Winter festivals

Winter time is a special time in many religions. Often special festivals are celebrated during the darkest months of the year. Often lighting of candles, special meals and families gathering together are a part of these festivals.

The winter festival season starts with Diwali in October/November, when the victory of light over darkness is celebrated. Diwali has a significant role in Hinduism, Sikhism and Jainism – even if the three religions remember/celebrate different events each.

18 Diwali_Festival
By Khokarahman – Own work, CC BY-SA 4.0, https://commons.wikimedia.org/w/index.php?curid=37528449

In November/December (in most of the years in December) Jews celebrate Hanukkah and remember the miracle of the rededication of the Jewish temple in Jerusalem in the year 165/4 BC.

18 Hanuka-Menorah-by-Gil-Dekel-2014

In December (Eastern Orthodox Churches which follow the Julian calendar instead of the Gregorian because of the difference between them in January) Christians celebrate Christmas – the birth of Jesus Christ.

18 Candle_on_Christmas_tree_3

Often there are special regional festivals more or less connected with religious traditions in this time of the year. One example is the Swedish Lucia celebration at the 13th December, when they remember a Sicilian saint from around 300 CE.

18 Lucia_procession

What can we learn from the case that those winter festivals are so widely spread among the religions (there might be some festivals from other faith traditions that I missed…)? Well probably not that the religions are “in the end all the same” and even if there are parallels in the stories that are told at those festivals that “they celebrate the same thing, but in different ways”. There are good cases why Christians are, apart from maybe festival exchanges, not celebrating Diwali or Hanukkah as a part of their own tradition and why Jews don’t celebrate Christmas. Especially the comparison of Hanukkah and Christmas shows that they are in their core completely independent festivals, even if some traditions around them are very similar. The Jewish temple, which’s rededication is celebrated at Hanukkah has no special significance for Christians (although the first Christians were Jews and as such of course praying at the temple and for Christians it is completely clear that “their” god is the one, who was worshipped in the temple in Jerusalem). For Jews usually Jesus, who’s birth is celebrated on Christmas has no special (positive) significance (although he was a Jewish Rabi/teacher during his life and all of his early followers where Jews).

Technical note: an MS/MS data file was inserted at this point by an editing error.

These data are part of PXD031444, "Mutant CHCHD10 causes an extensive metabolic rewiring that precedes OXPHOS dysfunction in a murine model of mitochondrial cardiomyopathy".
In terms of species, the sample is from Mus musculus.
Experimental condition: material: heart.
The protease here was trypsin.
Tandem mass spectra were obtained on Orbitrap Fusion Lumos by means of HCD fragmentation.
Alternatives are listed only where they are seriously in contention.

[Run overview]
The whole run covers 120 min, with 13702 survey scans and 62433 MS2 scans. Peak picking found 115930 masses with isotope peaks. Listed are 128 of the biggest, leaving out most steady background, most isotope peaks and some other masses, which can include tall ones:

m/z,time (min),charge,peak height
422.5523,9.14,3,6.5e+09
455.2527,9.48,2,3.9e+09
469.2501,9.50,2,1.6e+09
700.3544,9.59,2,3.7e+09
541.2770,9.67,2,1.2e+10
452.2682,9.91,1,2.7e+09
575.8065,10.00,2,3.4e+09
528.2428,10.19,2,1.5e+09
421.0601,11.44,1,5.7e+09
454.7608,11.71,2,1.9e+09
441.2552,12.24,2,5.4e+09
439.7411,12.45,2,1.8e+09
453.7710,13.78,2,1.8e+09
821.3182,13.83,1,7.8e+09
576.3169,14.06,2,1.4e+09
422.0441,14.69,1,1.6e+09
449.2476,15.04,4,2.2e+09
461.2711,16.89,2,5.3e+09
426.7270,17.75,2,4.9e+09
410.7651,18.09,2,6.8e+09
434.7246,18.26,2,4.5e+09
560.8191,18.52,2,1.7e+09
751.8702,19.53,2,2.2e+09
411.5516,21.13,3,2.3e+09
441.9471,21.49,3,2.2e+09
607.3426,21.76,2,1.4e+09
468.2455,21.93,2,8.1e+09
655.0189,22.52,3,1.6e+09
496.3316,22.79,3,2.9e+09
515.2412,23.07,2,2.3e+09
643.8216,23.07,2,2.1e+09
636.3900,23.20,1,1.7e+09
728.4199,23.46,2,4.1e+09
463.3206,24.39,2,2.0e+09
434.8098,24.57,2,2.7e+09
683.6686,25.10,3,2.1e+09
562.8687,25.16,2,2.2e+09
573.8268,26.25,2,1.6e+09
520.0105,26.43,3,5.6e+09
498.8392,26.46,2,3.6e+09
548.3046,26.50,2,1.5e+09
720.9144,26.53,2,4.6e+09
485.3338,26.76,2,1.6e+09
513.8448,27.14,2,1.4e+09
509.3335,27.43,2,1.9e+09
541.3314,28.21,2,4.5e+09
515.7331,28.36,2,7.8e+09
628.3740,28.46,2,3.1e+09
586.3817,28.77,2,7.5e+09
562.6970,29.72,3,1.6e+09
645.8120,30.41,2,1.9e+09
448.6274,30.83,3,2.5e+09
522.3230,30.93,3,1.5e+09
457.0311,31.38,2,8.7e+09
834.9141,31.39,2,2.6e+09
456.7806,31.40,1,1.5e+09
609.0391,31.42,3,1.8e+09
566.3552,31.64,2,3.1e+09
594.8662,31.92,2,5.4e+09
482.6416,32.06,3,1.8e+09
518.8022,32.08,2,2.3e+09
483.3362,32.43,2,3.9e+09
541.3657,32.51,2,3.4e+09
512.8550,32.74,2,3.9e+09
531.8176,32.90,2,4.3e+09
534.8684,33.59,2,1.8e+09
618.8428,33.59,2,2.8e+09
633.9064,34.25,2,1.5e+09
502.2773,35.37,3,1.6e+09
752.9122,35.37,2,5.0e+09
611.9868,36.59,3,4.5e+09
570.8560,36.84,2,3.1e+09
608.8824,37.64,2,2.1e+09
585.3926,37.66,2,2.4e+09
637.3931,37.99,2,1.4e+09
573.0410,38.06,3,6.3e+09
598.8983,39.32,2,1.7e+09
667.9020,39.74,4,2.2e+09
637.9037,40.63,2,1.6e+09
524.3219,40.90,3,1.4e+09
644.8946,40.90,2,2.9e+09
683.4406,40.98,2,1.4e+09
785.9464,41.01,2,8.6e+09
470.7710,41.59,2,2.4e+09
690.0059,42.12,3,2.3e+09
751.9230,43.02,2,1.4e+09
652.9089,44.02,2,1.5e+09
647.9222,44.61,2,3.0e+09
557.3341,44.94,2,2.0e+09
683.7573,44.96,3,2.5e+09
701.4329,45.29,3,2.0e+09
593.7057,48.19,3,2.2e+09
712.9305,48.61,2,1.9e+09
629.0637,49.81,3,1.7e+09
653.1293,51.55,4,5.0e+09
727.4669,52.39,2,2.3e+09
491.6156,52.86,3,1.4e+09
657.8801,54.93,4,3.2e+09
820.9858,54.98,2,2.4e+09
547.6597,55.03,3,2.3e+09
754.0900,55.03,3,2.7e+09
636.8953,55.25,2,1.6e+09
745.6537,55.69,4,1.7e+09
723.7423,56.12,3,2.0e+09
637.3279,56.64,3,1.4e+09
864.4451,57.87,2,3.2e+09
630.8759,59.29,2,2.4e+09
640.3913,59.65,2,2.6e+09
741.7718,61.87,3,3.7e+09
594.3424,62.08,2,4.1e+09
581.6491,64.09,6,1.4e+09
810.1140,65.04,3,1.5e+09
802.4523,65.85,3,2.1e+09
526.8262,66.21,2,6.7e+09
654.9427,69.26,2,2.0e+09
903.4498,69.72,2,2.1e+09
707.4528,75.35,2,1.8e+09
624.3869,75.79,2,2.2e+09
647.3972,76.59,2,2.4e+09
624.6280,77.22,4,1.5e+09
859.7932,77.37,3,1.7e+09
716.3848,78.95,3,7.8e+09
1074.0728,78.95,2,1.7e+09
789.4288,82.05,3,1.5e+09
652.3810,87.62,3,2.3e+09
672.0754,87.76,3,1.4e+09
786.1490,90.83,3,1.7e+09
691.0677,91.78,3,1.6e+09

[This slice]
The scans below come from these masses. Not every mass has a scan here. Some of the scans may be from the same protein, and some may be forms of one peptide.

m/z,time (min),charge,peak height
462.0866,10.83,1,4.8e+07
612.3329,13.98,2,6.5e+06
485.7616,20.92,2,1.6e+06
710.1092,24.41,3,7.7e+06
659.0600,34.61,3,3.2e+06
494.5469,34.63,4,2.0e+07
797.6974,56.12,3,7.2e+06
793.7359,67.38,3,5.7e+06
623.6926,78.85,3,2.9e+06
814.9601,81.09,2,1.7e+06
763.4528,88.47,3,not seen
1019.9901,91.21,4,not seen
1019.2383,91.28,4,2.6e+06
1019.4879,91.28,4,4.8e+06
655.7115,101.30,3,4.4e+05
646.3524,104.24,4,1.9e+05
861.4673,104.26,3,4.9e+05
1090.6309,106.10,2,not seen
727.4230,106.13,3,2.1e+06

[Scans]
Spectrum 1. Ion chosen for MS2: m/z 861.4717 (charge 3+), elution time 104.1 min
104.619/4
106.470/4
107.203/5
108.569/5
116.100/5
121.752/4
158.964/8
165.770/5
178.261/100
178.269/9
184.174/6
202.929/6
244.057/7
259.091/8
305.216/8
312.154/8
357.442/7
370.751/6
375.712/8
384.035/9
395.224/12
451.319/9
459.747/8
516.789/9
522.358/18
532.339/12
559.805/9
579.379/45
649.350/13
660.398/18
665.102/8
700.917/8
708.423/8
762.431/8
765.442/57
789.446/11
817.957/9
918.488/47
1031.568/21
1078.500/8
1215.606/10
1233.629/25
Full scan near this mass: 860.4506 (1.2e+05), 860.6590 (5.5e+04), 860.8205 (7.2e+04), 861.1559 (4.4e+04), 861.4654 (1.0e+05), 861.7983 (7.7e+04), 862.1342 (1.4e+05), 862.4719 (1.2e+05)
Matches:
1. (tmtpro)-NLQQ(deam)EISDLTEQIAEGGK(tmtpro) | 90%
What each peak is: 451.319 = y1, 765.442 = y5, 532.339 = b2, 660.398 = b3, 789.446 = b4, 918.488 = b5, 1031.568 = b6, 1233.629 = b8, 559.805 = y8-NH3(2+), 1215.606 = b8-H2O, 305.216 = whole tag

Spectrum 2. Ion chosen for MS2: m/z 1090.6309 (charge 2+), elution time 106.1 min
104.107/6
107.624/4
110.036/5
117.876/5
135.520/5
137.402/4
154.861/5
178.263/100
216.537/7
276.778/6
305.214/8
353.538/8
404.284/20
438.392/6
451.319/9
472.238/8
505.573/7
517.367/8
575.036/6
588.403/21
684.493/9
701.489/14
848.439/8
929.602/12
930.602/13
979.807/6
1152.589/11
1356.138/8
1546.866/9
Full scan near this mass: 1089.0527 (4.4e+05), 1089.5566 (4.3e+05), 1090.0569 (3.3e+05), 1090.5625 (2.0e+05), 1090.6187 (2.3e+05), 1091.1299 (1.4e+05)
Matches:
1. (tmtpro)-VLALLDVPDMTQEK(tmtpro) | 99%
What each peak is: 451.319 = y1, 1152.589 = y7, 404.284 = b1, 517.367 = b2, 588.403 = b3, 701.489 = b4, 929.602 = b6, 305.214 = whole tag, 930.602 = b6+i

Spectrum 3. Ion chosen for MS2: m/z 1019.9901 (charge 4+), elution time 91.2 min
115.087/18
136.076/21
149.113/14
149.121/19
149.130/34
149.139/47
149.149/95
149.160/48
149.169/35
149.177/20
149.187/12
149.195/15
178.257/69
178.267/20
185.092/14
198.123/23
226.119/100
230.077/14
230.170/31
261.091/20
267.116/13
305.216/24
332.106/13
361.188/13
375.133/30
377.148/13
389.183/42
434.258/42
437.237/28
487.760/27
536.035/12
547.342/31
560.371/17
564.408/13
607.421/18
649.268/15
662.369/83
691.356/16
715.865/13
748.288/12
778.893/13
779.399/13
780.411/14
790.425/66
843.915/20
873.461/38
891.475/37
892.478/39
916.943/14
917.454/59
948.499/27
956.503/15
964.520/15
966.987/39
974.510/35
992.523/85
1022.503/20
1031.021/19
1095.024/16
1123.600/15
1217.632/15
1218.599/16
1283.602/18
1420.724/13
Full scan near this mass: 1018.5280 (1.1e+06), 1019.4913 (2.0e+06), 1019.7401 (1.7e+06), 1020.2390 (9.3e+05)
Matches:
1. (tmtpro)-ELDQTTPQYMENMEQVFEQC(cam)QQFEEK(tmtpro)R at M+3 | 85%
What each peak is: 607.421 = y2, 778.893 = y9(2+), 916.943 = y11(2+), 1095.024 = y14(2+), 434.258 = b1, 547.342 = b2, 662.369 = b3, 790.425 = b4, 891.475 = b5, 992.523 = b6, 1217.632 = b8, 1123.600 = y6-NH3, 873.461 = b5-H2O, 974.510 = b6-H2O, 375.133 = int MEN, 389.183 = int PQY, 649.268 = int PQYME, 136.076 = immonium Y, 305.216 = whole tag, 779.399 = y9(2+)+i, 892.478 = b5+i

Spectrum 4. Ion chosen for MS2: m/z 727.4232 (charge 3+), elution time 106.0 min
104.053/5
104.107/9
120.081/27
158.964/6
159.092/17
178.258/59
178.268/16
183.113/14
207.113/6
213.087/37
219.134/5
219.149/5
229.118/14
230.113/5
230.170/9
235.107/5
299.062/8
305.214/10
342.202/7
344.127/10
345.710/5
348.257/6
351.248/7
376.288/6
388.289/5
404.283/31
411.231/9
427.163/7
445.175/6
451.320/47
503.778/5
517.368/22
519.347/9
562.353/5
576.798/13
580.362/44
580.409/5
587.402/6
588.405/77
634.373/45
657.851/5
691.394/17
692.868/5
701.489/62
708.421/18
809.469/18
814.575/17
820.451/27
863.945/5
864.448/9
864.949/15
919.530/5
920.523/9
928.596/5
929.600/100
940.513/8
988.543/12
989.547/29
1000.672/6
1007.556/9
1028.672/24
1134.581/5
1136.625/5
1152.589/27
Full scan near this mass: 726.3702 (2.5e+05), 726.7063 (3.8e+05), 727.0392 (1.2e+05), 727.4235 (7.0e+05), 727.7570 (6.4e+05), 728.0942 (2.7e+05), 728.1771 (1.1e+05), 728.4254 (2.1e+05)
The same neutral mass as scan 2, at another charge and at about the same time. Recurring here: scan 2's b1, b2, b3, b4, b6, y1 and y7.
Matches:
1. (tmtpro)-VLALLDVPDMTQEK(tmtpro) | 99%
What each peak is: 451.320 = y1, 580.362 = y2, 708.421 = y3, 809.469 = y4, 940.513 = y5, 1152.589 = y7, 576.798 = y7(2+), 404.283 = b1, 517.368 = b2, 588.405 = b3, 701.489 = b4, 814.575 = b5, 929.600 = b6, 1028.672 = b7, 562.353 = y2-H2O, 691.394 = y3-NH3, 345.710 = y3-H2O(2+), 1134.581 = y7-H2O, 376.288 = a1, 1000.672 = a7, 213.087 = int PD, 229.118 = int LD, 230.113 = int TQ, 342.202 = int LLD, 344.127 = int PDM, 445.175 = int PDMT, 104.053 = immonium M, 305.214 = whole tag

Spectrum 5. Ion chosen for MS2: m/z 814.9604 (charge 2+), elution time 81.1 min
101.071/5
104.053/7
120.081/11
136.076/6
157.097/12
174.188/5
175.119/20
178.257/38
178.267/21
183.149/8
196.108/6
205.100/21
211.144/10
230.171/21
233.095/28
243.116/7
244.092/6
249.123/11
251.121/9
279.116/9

What the different faith traditions are sharing, and which is an important part of the different winter festivals is the hope. It’s a hope for a “better” world, where “good” wins over “evil”, where there is light and no darkness. This hope connects us today in a world where nationalism gets stronger, where people build walls and fences between each other, where we face a lot of political crisis and maybe a nuclear war, where people are starving to death in Yemen and people get persecuted for their faith in a lot of places in the world. This hope connects us also with all the people before us. With those 100 years ago during the first World War, with those 500 years ago in the times of the Christian Reformation, the beginning Colonialism and the life of the Sikh Gurus, with those 2000 years ago, when Jesus was born in a small village in a remote corner of the world and with the Jews who celebrated the rededication of their temple about 160 years earlier and with all the people living before us. We all are united by this hope and it might encourage us to work together to make this hope of a better world one day become true.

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Author: Simon Interfaith Scotland

I'm an intern at Interfaith Scotland and Interfaith Scotland from July 2017 to June 2018. I'm from Germany and I've been training to become a minister in the protestant church of Germany. In Summer 2018 I'm getting ordained and starting to work as a minister in a parish in Germany.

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